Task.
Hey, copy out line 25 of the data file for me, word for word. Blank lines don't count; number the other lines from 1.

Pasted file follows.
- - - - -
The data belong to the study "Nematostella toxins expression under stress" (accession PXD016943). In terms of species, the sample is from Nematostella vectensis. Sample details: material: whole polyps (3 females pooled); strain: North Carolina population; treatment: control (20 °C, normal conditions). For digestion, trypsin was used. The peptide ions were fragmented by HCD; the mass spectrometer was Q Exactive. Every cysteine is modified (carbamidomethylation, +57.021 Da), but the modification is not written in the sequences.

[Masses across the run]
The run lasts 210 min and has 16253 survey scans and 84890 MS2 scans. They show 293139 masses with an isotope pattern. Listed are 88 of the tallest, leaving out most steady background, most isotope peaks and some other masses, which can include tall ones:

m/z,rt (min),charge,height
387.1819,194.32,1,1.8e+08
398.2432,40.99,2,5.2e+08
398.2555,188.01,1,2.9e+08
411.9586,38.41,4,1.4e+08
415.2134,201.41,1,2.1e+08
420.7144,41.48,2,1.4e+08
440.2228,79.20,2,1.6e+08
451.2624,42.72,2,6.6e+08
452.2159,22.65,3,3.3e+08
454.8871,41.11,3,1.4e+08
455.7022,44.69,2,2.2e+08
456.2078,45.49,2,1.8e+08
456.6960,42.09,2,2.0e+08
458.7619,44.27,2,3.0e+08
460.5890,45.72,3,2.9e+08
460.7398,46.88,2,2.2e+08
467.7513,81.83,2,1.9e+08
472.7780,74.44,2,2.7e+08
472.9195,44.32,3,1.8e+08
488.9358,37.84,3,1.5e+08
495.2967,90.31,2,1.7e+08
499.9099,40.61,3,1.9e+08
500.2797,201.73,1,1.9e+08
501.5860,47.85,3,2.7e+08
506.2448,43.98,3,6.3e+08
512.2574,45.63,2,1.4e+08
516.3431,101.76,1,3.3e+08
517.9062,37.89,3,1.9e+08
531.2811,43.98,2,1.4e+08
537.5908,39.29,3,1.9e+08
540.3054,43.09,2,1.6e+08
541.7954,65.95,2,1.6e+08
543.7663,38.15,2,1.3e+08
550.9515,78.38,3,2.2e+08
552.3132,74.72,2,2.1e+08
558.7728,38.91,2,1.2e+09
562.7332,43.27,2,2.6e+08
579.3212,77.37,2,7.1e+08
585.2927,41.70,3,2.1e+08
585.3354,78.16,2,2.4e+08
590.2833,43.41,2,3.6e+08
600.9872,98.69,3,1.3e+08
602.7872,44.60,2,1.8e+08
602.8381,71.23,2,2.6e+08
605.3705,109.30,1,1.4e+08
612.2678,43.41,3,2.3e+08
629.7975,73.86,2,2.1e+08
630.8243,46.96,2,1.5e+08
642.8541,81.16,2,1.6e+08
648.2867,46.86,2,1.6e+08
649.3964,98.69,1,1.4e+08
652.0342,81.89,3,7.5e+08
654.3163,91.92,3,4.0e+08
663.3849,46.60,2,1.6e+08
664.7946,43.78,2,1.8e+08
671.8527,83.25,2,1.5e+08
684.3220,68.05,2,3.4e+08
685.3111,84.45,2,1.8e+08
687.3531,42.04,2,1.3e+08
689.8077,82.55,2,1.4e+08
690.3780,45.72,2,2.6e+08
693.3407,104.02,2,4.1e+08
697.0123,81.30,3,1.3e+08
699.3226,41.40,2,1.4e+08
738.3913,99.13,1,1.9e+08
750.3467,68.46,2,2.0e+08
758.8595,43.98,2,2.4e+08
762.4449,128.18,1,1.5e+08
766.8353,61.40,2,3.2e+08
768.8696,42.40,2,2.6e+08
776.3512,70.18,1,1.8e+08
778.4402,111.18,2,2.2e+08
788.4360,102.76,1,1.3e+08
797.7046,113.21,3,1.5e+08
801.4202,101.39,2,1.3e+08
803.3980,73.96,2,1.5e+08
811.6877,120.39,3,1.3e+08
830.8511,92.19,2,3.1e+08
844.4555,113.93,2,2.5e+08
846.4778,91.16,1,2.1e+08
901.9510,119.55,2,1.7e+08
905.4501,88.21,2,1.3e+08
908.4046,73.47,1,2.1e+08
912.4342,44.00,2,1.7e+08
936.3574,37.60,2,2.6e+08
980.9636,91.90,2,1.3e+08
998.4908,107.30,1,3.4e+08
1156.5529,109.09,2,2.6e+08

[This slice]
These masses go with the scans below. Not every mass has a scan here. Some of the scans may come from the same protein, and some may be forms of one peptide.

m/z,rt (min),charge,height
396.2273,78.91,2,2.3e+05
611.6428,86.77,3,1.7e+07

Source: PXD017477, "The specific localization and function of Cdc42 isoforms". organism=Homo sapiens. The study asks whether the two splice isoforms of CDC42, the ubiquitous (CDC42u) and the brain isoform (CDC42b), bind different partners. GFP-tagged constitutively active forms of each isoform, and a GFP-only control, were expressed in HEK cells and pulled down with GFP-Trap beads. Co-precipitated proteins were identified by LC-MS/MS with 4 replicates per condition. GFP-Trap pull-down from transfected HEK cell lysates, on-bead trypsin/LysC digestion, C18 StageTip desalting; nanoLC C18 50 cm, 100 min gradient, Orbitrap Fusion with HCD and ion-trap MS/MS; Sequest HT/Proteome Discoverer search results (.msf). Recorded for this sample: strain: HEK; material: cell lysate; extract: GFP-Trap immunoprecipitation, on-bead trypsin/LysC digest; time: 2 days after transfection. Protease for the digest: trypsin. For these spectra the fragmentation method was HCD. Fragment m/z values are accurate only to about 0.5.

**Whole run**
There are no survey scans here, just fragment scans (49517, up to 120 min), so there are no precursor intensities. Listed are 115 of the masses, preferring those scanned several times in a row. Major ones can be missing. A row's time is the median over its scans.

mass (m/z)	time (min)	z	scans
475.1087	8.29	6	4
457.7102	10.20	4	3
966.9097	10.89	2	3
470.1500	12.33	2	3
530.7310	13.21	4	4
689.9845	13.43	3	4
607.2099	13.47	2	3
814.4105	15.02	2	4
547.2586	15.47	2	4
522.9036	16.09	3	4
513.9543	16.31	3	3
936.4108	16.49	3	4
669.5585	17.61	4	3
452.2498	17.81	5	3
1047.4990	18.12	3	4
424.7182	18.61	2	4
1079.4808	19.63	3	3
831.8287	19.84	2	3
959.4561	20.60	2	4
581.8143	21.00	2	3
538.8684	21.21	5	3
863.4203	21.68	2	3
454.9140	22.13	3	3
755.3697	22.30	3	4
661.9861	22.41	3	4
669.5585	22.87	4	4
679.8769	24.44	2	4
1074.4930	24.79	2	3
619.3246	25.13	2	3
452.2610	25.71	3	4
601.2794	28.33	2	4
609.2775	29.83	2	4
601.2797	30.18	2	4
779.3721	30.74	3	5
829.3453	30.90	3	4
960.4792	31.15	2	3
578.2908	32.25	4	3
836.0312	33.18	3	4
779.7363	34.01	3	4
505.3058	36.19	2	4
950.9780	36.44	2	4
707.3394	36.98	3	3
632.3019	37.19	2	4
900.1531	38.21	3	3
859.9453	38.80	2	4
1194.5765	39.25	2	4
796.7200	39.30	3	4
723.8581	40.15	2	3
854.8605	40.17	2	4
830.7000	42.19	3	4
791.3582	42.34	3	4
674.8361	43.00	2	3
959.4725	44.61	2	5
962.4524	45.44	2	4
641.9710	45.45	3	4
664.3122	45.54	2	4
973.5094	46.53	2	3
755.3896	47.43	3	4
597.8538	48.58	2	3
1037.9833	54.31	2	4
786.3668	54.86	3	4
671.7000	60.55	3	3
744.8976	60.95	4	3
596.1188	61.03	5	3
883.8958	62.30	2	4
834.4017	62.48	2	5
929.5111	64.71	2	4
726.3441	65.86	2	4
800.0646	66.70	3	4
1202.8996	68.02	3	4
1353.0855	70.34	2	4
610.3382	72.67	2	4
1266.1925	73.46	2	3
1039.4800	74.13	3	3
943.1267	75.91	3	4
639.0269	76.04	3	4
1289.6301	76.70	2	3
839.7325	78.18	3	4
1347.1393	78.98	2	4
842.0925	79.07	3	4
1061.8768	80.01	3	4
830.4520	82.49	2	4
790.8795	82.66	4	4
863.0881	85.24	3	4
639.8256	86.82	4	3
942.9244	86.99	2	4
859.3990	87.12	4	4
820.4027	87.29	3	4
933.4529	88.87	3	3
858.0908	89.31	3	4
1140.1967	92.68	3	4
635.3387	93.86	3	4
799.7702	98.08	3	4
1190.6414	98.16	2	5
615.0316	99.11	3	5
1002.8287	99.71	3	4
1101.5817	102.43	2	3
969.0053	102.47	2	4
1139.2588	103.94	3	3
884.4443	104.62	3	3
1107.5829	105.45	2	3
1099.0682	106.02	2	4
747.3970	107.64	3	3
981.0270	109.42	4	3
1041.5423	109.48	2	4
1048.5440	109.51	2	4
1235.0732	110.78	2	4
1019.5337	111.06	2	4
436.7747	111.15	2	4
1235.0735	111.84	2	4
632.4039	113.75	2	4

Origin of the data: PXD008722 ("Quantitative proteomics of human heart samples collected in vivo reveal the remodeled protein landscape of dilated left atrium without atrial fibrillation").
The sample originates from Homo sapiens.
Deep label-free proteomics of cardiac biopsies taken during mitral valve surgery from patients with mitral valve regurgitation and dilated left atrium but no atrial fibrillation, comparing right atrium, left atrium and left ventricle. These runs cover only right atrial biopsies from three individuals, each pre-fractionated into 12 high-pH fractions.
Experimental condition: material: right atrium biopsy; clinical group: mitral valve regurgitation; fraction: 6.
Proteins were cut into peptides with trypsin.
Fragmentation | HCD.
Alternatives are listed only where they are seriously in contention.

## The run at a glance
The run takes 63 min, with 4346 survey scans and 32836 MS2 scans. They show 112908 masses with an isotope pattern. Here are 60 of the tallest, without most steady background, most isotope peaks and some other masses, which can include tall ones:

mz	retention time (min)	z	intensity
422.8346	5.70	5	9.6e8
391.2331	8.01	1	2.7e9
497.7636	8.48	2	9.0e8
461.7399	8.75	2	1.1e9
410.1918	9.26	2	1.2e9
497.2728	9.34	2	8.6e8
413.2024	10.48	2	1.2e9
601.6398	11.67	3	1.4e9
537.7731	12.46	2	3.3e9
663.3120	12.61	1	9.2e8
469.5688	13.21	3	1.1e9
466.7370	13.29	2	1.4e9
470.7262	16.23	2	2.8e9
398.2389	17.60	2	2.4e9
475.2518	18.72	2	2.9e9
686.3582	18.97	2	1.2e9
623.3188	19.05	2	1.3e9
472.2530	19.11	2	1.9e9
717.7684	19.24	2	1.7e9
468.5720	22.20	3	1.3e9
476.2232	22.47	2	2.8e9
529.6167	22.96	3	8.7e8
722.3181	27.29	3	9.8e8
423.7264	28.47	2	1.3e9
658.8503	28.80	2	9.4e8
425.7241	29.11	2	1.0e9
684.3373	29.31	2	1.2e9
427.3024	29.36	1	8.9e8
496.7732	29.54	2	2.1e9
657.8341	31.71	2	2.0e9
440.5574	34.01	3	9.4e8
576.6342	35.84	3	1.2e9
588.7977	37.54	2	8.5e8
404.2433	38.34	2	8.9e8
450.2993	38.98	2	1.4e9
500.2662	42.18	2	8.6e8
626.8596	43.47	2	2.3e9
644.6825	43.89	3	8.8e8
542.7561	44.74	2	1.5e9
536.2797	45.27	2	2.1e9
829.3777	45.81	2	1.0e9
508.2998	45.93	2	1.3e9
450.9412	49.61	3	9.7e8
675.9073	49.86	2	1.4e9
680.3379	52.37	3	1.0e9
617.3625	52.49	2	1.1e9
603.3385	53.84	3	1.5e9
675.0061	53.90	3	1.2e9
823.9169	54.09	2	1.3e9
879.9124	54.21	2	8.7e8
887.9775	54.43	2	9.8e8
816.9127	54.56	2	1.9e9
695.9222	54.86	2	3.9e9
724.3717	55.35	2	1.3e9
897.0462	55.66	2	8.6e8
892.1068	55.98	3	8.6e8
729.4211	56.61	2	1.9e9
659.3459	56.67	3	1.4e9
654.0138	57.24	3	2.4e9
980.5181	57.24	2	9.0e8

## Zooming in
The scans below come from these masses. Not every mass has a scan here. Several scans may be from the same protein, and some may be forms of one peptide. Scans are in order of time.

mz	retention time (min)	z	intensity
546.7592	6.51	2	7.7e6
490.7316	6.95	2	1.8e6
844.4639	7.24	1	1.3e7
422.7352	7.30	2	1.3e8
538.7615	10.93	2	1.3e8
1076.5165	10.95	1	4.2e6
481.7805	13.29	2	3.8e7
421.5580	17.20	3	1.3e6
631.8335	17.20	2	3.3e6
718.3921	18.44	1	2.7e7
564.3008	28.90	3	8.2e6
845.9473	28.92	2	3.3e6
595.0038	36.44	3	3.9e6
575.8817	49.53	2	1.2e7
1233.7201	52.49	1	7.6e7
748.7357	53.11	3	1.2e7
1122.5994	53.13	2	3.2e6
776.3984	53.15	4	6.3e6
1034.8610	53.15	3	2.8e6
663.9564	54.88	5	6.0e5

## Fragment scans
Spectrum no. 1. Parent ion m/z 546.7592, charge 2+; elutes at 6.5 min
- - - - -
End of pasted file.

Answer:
495.2967,90.31,2,1.7e+08